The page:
Question 10: Fill in the blanks: I find that I am mostly _____. Others find that I am mostly _____.
1)Stretched too thin.
2)Busy. I know they go hand in hand, but I’d like to get to a place where I’m busy but not struggling to keep up with everything.
"Pleasantly busy" is a laudable goal. It is also a very fine line to hit. I am sorry that you feel stretched too thin, because that is a hard space to be in.
Question 11: What is one small thing that you would like to add or change in your life that would help with the "stretched too thin" feeling?
Getting an assistant.
Attainable goal. Seriously attainable if you are willing to work with a remote assistant.
Deceptively simple question... Question 12: Overall, are you happy?
Yes. But I’d be happier if I had an assistant.
Again, attainable goal. More happiness may be just around the corner. Your assistant could put it in your calendar.
Here we are at the "unlucky 13," so... Question 13: Do you have any superstitions or rituals in your life?
When I write and get into the zone, I always put music on. It helps me concentrate.
I think, more than any other profession I have interviewed, writing is the most ritualistic, but really cerebrally ritualistic. The rituals seem to be associated with setting the stage and getting a proper environment. For example, one of the other comic book writers I interviewed cannot start writing until he's done a crossword puzzle.
Music while writing makes sense on a very deep level. Question 14: Does the music choice when writing influence the writing, or does the writing influence the music choice?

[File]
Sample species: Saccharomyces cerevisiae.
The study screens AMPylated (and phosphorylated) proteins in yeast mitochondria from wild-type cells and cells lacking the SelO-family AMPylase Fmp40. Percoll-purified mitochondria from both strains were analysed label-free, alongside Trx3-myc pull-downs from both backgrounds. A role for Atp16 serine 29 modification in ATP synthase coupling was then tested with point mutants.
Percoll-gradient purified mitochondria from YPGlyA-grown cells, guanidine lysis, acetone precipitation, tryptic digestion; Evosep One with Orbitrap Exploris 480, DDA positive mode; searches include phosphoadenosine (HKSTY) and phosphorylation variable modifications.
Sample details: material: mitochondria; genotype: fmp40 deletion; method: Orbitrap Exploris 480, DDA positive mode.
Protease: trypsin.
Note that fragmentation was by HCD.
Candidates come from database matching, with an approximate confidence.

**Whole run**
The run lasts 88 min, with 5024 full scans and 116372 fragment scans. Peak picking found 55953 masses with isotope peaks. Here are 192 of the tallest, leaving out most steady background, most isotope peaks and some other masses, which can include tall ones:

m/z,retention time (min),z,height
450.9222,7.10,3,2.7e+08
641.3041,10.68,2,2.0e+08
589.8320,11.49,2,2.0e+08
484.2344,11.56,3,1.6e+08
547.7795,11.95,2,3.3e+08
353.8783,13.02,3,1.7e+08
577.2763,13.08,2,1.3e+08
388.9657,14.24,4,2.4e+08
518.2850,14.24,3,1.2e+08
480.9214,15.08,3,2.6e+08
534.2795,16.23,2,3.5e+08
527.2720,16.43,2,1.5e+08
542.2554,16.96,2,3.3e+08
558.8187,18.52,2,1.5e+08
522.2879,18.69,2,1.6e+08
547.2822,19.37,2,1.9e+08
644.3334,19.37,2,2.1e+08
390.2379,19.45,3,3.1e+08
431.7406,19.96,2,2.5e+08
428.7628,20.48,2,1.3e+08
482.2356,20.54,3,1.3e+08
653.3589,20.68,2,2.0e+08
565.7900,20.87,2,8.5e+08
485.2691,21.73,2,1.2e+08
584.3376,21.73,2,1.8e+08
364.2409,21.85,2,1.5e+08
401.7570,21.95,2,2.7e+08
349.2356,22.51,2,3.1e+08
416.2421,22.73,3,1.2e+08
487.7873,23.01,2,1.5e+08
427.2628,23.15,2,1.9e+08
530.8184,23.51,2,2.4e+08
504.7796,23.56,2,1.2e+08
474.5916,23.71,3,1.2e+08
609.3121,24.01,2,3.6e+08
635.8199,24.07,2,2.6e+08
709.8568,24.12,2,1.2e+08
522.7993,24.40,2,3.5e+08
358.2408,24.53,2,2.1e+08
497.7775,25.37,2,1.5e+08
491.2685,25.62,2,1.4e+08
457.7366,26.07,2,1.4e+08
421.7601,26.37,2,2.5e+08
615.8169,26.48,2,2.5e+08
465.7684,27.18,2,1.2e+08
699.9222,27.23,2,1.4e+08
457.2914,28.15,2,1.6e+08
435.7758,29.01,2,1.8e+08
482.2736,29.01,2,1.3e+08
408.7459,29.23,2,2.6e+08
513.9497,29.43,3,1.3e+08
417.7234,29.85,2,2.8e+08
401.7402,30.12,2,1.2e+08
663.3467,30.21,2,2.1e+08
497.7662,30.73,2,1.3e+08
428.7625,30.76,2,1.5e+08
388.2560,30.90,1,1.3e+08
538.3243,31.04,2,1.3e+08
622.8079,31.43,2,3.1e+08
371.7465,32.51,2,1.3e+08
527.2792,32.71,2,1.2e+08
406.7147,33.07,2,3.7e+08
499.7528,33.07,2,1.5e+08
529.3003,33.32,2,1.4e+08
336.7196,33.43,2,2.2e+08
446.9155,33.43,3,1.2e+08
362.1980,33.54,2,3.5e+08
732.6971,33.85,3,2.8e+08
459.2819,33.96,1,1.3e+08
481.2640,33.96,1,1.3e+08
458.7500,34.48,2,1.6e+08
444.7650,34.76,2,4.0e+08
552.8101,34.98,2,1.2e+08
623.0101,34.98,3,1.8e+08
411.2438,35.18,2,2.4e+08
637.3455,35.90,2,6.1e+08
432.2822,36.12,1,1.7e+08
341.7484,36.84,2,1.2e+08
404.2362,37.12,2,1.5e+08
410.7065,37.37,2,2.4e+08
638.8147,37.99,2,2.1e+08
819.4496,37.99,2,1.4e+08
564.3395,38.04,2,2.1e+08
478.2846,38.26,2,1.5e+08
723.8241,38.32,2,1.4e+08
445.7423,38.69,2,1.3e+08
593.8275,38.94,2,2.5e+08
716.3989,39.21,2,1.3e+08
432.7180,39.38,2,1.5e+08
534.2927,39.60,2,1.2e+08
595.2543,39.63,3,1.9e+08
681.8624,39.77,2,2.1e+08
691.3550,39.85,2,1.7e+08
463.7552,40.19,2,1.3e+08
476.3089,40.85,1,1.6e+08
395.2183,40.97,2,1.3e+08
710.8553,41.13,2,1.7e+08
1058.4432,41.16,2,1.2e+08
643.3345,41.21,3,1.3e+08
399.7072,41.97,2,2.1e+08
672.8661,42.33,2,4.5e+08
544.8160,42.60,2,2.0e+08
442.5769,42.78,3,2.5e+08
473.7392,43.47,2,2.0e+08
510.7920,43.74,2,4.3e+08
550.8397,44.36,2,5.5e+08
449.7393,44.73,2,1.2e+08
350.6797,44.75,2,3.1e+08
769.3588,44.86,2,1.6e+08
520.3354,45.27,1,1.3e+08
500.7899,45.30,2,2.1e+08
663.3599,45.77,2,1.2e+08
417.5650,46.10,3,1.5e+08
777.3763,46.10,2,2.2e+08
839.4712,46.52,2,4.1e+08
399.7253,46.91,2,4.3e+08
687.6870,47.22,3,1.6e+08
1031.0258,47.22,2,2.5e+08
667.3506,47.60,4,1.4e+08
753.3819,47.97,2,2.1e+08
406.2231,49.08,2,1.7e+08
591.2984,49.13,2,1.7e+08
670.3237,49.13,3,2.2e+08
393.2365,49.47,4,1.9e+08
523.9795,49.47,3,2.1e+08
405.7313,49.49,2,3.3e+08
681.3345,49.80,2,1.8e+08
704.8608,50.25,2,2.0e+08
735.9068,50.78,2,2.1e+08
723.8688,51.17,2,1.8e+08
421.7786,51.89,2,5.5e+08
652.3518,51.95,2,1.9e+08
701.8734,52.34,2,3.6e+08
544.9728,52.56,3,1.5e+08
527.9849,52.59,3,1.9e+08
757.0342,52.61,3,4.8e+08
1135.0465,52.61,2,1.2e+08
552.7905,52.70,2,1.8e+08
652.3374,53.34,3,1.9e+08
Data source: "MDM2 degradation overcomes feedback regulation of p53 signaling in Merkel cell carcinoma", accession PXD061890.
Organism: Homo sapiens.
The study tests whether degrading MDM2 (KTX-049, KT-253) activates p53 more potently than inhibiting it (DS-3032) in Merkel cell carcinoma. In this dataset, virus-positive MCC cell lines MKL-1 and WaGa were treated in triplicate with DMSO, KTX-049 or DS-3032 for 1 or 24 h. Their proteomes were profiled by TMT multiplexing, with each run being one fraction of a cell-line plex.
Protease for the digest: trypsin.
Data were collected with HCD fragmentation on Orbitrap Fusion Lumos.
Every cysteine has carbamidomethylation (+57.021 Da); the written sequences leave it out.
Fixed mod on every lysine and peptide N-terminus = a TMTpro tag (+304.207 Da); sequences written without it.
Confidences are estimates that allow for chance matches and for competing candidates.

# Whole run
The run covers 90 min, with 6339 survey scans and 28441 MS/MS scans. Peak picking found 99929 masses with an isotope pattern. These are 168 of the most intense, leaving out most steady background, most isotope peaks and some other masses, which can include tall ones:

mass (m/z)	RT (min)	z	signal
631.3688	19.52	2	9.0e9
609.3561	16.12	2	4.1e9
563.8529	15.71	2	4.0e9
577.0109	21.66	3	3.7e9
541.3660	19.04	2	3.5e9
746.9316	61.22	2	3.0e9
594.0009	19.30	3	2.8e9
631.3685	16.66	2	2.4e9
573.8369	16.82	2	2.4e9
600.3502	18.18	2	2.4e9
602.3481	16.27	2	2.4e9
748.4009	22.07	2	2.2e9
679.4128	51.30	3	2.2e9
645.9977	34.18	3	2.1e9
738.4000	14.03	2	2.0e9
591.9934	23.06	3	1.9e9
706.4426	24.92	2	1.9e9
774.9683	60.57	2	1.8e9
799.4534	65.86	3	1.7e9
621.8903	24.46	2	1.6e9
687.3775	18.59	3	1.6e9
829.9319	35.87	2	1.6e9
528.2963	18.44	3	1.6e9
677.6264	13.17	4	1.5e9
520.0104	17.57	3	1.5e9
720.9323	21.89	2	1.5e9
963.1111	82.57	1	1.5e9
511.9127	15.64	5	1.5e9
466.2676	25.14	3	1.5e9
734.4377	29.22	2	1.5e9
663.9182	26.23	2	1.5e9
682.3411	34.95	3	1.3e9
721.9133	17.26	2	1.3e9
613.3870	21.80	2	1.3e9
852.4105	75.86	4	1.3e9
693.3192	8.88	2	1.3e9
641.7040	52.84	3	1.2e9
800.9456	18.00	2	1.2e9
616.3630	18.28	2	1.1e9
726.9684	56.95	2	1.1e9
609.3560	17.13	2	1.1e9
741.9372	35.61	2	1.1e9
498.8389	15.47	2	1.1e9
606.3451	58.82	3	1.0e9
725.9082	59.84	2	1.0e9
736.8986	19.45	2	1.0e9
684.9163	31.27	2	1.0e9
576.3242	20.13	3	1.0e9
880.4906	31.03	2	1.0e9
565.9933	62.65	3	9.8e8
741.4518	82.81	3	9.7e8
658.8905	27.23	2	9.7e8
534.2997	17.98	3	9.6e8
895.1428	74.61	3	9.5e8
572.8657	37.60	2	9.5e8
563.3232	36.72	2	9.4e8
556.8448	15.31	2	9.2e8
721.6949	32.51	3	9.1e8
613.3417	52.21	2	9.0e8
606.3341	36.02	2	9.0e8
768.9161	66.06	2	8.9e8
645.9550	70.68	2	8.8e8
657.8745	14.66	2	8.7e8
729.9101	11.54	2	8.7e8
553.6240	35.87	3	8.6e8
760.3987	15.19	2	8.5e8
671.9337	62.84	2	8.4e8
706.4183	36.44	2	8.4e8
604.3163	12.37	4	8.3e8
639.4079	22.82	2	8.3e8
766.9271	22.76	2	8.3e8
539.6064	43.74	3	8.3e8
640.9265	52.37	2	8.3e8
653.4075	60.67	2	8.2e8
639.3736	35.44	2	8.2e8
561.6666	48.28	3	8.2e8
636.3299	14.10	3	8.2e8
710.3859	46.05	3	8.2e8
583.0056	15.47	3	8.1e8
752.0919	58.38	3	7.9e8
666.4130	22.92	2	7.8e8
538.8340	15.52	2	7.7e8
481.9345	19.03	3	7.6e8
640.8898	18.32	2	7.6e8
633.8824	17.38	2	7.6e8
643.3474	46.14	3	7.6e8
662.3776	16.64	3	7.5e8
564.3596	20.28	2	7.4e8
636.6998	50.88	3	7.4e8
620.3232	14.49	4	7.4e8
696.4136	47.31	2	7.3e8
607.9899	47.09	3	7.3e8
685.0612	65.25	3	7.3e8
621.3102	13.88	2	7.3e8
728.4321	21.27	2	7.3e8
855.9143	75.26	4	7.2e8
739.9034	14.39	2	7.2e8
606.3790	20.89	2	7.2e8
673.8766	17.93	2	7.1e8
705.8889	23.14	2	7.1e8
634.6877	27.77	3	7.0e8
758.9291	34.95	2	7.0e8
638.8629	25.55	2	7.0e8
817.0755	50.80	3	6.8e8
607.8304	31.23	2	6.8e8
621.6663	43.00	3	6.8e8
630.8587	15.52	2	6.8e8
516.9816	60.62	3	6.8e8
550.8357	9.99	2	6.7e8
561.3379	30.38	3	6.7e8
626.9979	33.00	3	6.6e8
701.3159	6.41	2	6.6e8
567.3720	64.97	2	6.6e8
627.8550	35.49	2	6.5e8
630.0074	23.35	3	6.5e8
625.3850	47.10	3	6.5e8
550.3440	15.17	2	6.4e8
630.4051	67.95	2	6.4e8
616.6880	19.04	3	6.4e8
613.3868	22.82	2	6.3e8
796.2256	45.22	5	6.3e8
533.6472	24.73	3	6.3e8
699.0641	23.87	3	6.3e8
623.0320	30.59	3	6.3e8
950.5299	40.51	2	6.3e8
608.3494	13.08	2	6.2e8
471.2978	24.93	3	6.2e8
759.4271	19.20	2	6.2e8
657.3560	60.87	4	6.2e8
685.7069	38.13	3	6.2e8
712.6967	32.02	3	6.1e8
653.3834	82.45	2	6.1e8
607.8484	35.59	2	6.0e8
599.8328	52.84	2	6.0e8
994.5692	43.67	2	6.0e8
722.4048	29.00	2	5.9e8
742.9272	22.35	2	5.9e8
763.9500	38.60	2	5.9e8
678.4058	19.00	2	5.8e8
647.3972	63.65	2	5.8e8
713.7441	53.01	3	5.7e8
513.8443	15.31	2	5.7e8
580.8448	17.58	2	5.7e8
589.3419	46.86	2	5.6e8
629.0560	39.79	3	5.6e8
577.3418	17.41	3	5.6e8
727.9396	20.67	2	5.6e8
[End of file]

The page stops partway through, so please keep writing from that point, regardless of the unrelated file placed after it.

I often listen to Coldplay when writing comedy and Death Cab for Cutie when writing horror. They just seem to be good soundtracks for what I'm writing.
That is very interesting. I would not think that Chris Martin would lead one to comedic insights. Death Cab for Cutie makes sense on some level, but the Coldplay reveal is interesting to say the least.
It seems that comedy tends to rely on an set-up with an unexpected reveal, whereas horror seems to be about the suspenseful build-up and reveal. This is my understanding, but my understanding could be completely flawed. Question 15: What do you like about writing comedy and what do you like about writing horror?
They are two sides of the same coin. Both evoke an emotional response, via setup and payoff, albiet opposites: Joy or Fear. Comedy, Horror, and Parenting are all more closely related than people think.
I have often felt that comedy and horror are a razor thin line away from each other... at least in movies... It is very easy to have a horror transition into comedy. Bad horror movies sometimes end up being hilarious. Bad comedies can simply be horrendous, but necessarily scary.
Question 16: Is there a question or a topic you were expecting me to ask that I have not?
No. I’ve learned to “manage my expectations”.
That seems a little bitey with the quotes and all. Ouch.
The good news is that we are on the home stretch, and even though we are not done, I want to thank you for lasting this long. Some people do not.
Question 17: If you were to make a straight up action movie, what action movie trope would you want to try and flip?
Ha. More about “managing my expectations” for the entertainment industry in general rather than this interview. If I were making an action movie, I would flip the “ex navy seal” trope and make it an ordinary guy, and make an action version of “Falling Down”.
I would watch that.